Tracy Jackowiak has had a complicated year. She was arrested for cocaine possession last year and is currently on probation. She has just been granted tenure as a special education teacher at Proviso West High School And, most recently, she has been placed on administrative leave by the district, a seeming response to a catalogue of student written poems and short stories which she assembled in a booklet.
Jackowiak, 30 and a resident of suburban Schaumburg, confirmed that she received tenure from the district this spring. She refused to comment specifically on the advice of the district’s teachers’ union, but did not deny that she was placed on administrative leave after recently being granted tenure. She also did not dispute that the leave was in response to the booklet of student writing.
Jackowiak did separate the drug arrest from the other matters. “That (the drug case) has nothing to do with what happened this year,” she said.
Jackowiak was arrested in Fox Valley in April 2010 for being in possession of 3.4 grams of cocaine, and she received 24 months of probation as part of a plea deal, according to Kane County court records.
District 209 officials have refused to confirm whether Jackowiak was granted tenure this spring or to provide any documentation of Jackowiak’s tenure status.
“Legally we cannot discuss personnel issues in the media,” TaQuoya Kennedy, a district spokesperson, wrote in an April 25 email to the Review.
The district had previously requested that the paper file a Freedom of Information Act (FOIA) request for information regarding Jackowiak. That request was filed on April 13. At the end of the allowed time for a formal response, five business days, the district denied the paper’s FOIA request. The Review has since asked the Illinois Attorney General’s office to review the district’s denial. That request is still pending.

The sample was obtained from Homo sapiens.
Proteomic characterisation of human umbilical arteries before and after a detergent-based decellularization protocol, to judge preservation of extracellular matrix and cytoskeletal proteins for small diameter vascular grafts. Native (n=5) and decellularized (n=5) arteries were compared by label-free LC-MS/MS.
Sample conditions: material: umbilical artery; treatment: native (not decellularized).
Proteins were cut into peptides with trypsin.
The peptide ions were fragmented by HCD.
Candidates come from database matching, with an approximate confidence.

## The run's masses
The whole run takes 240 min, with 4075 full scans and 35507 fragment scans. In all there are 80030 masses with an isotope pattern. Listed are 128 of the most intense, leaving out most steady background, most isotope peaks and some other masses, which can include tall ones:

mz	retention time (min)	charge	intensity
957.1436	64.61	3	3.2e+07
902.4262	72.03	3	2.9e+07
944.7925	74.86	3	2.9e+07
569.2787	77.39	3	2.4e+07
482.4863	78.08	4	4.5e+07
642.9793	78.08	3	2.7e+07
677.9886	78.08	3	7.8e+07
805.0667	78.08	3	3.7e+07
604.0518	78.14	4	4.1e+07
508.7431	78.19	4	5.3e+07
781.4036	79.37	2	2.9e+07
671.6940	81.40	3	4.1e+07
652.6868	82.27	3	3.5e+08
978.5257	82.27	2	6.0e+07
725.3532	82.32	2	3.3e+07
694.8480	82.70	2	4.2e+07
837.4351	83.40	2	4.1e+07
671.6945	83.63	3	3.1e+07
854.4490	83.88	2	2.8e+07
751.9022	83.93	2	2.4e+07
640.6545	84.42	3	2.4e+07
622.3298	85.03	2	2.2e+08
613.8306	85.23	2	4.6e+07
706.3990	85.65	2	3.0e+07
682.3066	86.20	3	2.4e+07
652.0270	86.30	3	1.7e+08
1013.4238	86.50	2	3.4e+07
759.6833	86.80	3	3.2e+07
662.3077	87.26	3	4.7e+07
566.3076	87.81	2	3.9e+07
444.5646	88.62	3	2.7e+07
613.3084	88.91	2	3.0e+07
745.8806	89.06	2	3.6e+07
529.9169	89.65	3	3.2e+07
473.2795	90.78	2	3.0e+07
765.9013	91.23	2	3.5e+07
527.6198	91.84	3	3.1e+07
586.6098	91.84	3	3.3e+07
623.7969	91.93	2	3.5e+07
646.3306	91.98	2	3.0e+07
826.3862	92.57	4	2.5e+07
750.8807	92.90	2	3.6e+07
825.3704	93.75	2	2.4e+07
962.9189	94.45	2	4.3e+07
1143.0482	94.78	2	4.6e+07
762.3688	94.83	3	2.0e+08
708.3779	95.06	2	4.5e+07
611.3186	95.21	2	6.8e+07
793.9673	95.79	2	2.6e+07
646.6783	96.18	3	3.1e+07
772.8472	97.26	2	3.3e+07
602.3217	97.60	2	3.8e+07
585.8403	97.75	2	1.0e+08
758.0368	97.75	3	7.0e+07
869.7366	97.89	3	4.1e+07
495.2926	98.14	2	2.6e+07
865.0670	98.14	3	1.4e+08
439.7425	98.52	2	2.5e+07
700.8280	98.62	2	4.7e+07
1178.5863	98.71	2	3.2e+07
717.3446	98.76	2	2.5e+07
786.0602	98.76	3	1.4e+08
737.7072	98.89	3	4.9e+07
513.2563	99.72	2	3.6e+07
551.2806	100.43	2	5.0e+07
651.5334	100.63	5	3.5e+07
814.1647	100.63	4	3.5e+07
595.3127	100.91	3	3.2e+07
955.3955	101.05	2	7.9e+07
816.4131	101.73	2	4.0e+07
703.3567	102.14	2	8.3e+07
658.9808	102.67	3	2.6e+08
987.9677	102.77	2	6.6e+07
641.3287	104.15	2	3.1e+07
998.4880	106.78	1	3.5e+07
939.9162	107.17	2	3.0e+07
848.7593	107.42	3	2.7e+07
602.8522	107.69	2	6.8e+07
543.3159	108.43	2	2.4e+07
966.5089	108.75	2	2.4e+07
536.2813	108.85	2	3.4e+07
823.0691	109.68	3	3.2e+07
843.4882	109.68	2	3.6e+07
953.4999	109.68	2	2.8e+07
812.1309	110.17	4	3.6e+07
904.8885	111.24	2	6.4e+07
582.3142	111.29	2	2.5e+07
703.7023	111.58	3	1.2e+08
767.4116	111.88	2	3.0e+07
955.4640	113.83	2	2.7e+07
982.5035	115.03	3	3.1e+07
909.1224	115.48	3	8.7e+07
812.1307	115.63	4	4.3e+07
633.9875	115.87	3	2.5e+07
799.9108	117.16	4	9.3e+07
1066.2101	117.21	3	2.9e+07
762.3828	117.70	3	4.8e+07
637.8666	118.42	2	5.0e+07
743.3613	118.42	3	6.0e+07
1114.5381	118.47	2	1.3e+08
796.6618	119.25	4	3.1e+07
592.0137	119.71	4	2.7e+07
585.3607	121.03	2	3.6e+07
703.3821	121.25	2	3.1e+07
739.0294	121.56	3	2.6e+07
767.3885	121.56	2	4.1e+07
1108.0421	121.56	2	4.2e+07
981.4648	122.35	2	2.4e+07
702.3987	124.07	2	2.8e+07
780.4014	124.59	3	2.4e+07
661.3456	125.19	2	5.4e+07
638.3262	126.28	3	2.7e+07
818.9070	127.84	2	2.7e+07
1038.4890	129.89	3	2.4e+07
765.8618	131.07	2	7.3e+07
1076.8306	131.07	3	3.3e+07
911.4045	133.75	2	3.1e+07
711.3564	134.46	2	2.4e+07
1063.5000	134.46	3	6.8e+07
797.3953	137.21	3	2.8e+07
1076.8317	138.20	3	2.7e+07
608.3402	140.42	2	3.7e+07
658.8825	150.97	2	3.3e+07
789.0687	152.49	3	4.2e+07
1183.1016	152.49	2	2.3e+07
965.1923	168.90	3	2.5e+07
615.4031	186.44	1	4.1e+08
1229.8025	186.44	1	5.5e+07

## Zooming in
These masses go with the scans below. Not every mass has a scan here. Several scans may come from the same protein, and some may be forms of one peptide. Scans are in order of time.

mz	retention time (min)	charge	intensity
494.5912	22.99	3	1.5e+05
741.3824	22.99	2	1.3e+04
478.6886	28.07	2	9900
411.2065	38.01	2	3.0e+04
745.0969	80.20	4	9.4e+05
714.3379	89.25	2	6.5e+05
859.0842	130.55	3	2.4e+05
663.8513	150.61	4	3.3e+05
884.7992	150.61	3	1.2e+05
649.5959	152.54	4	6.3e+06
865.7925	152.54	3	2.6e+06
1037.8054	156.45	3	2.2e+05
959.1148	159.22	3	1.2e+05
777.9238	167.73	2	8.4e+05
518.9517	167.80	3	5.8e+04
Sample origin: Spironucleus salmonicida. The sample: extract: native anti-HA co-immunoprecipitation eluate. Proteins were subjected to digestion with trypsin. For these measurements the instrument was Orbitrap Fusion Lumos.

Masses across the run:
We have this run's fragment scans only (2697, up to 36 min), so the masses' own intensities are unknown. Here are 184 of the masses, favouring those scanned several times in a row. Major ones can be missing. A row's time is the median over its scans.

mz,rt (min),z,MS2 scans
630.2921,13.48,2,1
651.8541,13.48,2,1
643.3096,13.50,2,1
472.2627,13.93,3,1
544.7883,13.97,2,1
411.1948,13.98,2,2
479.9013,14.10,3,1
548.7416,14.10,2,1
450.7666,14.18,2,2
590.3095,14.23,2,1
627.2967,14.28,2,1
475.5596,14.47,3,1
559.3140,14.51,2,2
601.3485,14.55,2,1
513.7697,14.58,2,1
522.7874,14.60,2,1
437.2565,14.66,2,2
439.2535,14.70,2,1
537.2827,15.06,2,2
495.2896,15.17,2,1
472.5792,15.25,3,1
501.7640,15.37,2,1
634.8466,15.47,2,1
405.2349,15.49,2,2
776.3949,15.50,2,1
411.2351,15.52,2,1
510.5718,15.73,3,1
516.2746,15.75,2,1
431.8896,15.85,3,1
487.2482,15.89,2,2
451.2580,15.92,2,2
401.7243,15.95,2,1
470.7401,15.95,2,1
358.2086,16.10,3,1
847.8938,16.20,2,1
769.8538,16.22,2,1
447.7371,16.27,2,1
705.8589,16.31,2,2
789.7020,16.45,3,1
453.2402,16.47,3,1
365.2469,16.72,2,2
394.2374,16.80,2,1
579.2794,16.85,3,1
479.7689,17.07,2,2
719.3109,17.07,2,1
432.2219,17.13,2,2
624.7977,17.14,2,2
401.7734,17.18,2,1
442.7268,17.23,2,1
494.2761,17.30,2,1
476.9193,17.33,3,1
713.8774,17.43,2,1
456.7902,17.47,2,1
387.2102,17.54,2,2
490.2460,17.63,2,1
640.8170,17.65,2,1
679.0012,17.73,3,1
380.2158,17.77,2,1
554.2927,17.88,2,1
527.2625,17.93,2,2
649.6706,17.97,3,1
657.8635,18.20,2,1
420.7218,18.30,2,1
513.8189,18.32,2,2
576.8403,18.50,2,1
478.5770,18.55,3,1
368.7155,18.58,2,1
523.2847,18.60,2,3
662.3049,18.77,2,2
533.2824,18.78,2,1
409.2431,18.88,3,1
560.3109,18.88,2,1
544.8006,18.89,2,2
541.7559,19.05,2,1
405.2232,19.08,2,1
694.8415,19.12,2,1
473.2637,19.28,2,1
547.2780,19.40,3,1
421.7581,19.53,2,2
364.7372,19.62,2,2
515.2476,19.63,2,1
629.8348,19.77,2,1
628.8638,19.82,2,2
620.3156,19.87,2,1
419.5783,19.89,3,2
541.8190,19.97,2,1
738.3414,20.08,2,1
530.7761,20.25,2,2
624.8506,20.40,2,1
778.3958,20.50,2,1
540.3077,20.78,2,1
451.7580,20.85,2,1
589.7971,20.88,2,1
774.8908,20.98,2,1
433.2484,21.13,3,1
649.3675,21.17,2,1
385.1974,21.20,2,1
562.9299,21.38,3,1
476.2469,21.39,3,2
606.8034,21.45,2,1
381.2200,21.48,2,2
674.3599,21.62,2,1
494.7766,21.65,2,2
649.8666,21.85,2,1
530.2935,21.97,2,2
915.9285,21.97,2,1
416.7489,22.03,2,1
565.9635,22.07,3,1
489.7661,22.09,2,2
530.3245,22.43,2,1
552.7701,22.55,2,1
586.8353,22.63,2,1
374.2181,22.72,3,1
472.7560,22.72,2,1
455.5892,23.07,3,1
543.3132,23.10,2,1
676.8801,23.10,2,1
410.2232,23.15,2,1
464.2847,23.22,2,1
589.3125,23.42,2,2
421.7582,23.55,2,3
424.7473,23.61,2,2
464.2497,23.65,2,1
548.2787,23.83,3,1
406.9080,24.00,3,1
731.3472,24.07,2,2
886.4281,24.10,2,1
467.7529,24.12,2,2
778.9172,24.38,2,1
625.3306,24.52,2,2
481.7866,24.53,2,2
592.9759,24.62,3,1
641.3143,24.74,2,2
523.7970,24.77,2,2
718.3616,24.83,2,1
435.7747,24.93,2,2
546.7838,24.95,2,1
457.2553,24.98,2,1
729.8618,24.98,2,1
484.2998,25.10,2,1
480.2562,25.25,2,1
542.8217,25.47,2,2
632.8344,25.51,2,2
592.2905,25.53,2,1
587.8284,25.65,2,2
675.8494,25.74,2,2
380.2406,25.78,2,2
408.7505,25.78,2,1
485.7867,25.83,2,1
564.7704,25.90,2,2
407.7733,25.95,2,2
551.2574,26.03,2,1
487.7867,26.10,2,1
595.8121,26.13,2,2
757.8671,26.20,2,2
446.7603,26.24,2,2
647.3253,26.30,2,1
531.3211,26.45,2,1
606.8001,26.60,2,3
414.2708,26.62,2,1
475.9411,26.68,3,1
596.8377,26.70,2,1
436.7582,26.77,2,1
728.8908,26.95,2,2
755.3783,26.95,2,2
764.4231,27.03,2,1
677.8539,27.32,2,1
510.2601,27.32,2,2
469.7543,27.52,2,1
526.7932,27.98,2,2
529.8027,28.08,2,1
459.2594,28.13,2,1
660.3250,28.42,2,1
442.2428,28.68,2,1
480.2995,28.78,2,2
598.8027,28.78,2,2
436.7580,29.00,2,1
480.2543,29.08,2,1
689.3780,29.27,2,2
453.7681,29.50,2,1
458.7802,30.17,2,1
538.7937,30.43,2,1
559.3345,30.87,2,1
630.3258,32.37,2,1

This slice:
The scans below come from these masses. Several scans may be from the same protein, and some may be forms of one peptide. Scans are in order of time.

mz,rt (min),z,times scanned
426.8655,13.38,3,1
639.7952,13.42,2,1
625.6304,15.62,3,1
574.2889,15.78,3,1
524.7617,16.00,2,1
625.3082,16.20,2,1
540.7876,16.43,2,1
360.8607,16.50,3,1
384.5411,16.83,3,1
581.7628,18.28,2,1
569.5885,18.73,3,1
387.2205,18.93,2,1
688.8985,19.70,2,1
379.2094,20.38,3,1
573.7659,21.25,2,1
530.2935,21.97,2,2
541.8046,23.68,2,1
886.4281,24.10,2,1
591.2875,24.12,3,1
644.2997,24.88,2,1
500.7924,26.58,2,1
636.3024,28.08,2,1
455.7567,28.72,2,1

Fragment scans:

In its response to the Review, District 209 included a lengthy list of possible reasons for denying information related to Jackowiak. Among the reasons listed were: the requested records are stored at another office, the request requires collecting a substantial number of records, the request requires an extensive search, the requested records need to be examined by personnel to make sure they are not exempt from disclosure, the request cannot be compiled within the 21 days that state law affords because it might disrupt daily operations or be burdensome for district employees, and or another “public body” might need to be consulted to fill the request.
Neither Kennedy nor Superintendent Nettie Collins-Hart returned repeated phone calls seeking comment on the matter.
Jackowiak also refused to comment specifically, but did not deny that she was placed on administrative leave due to a controversial catalogue of uncensored poems and short stories written by her students.
The catalogue, titled, “The Pride of the Sophomore Masquerade,” has reportedly drawn the ire of parents due to its explicit and uncensored content. The entries include stories about students’ emotional difficulties and a story about a sexual assault. “Some tales will amuse you while others disclose details of tragic offenses. Undoubtedly a thought-provoking and eye-opening experience to read,” the catalogue’s cover reads.
Jackowiak’s tenure came on the heels of a major, district-wide firing of nearly 50 teachers earlier this year, including the controversial dismissal of Proviso West’s principal of 30 years, Alexis Wallace.
According to state law, Illinois teachers must successfully complete a four-year probationary period at a school before receiving tenure. After four years, tenure is usually granted if the teacher is not disciplined or receives satisfactory evaluations from officials.
Bob Cox, a Forest Parker who is retiring this spring as D209 board member, affirmed that some district officials refuse to speak with the Review, because of the newspaper’s critical coverage in the past. He added that there needs to be more of a balance between the paper’s positive and negative coverage of the district.
“It doesn’t give a clear accountability,” said Cox, in reference to the district’s silence. “I don’t like it. The formula of not talking to a newspaper does not make sense in the long run,” he added.
In her April 25 email, Kennedy did suggest the district would set a meeting with the Review to establish a line of communication in the future, but at press time nothing had been arranged.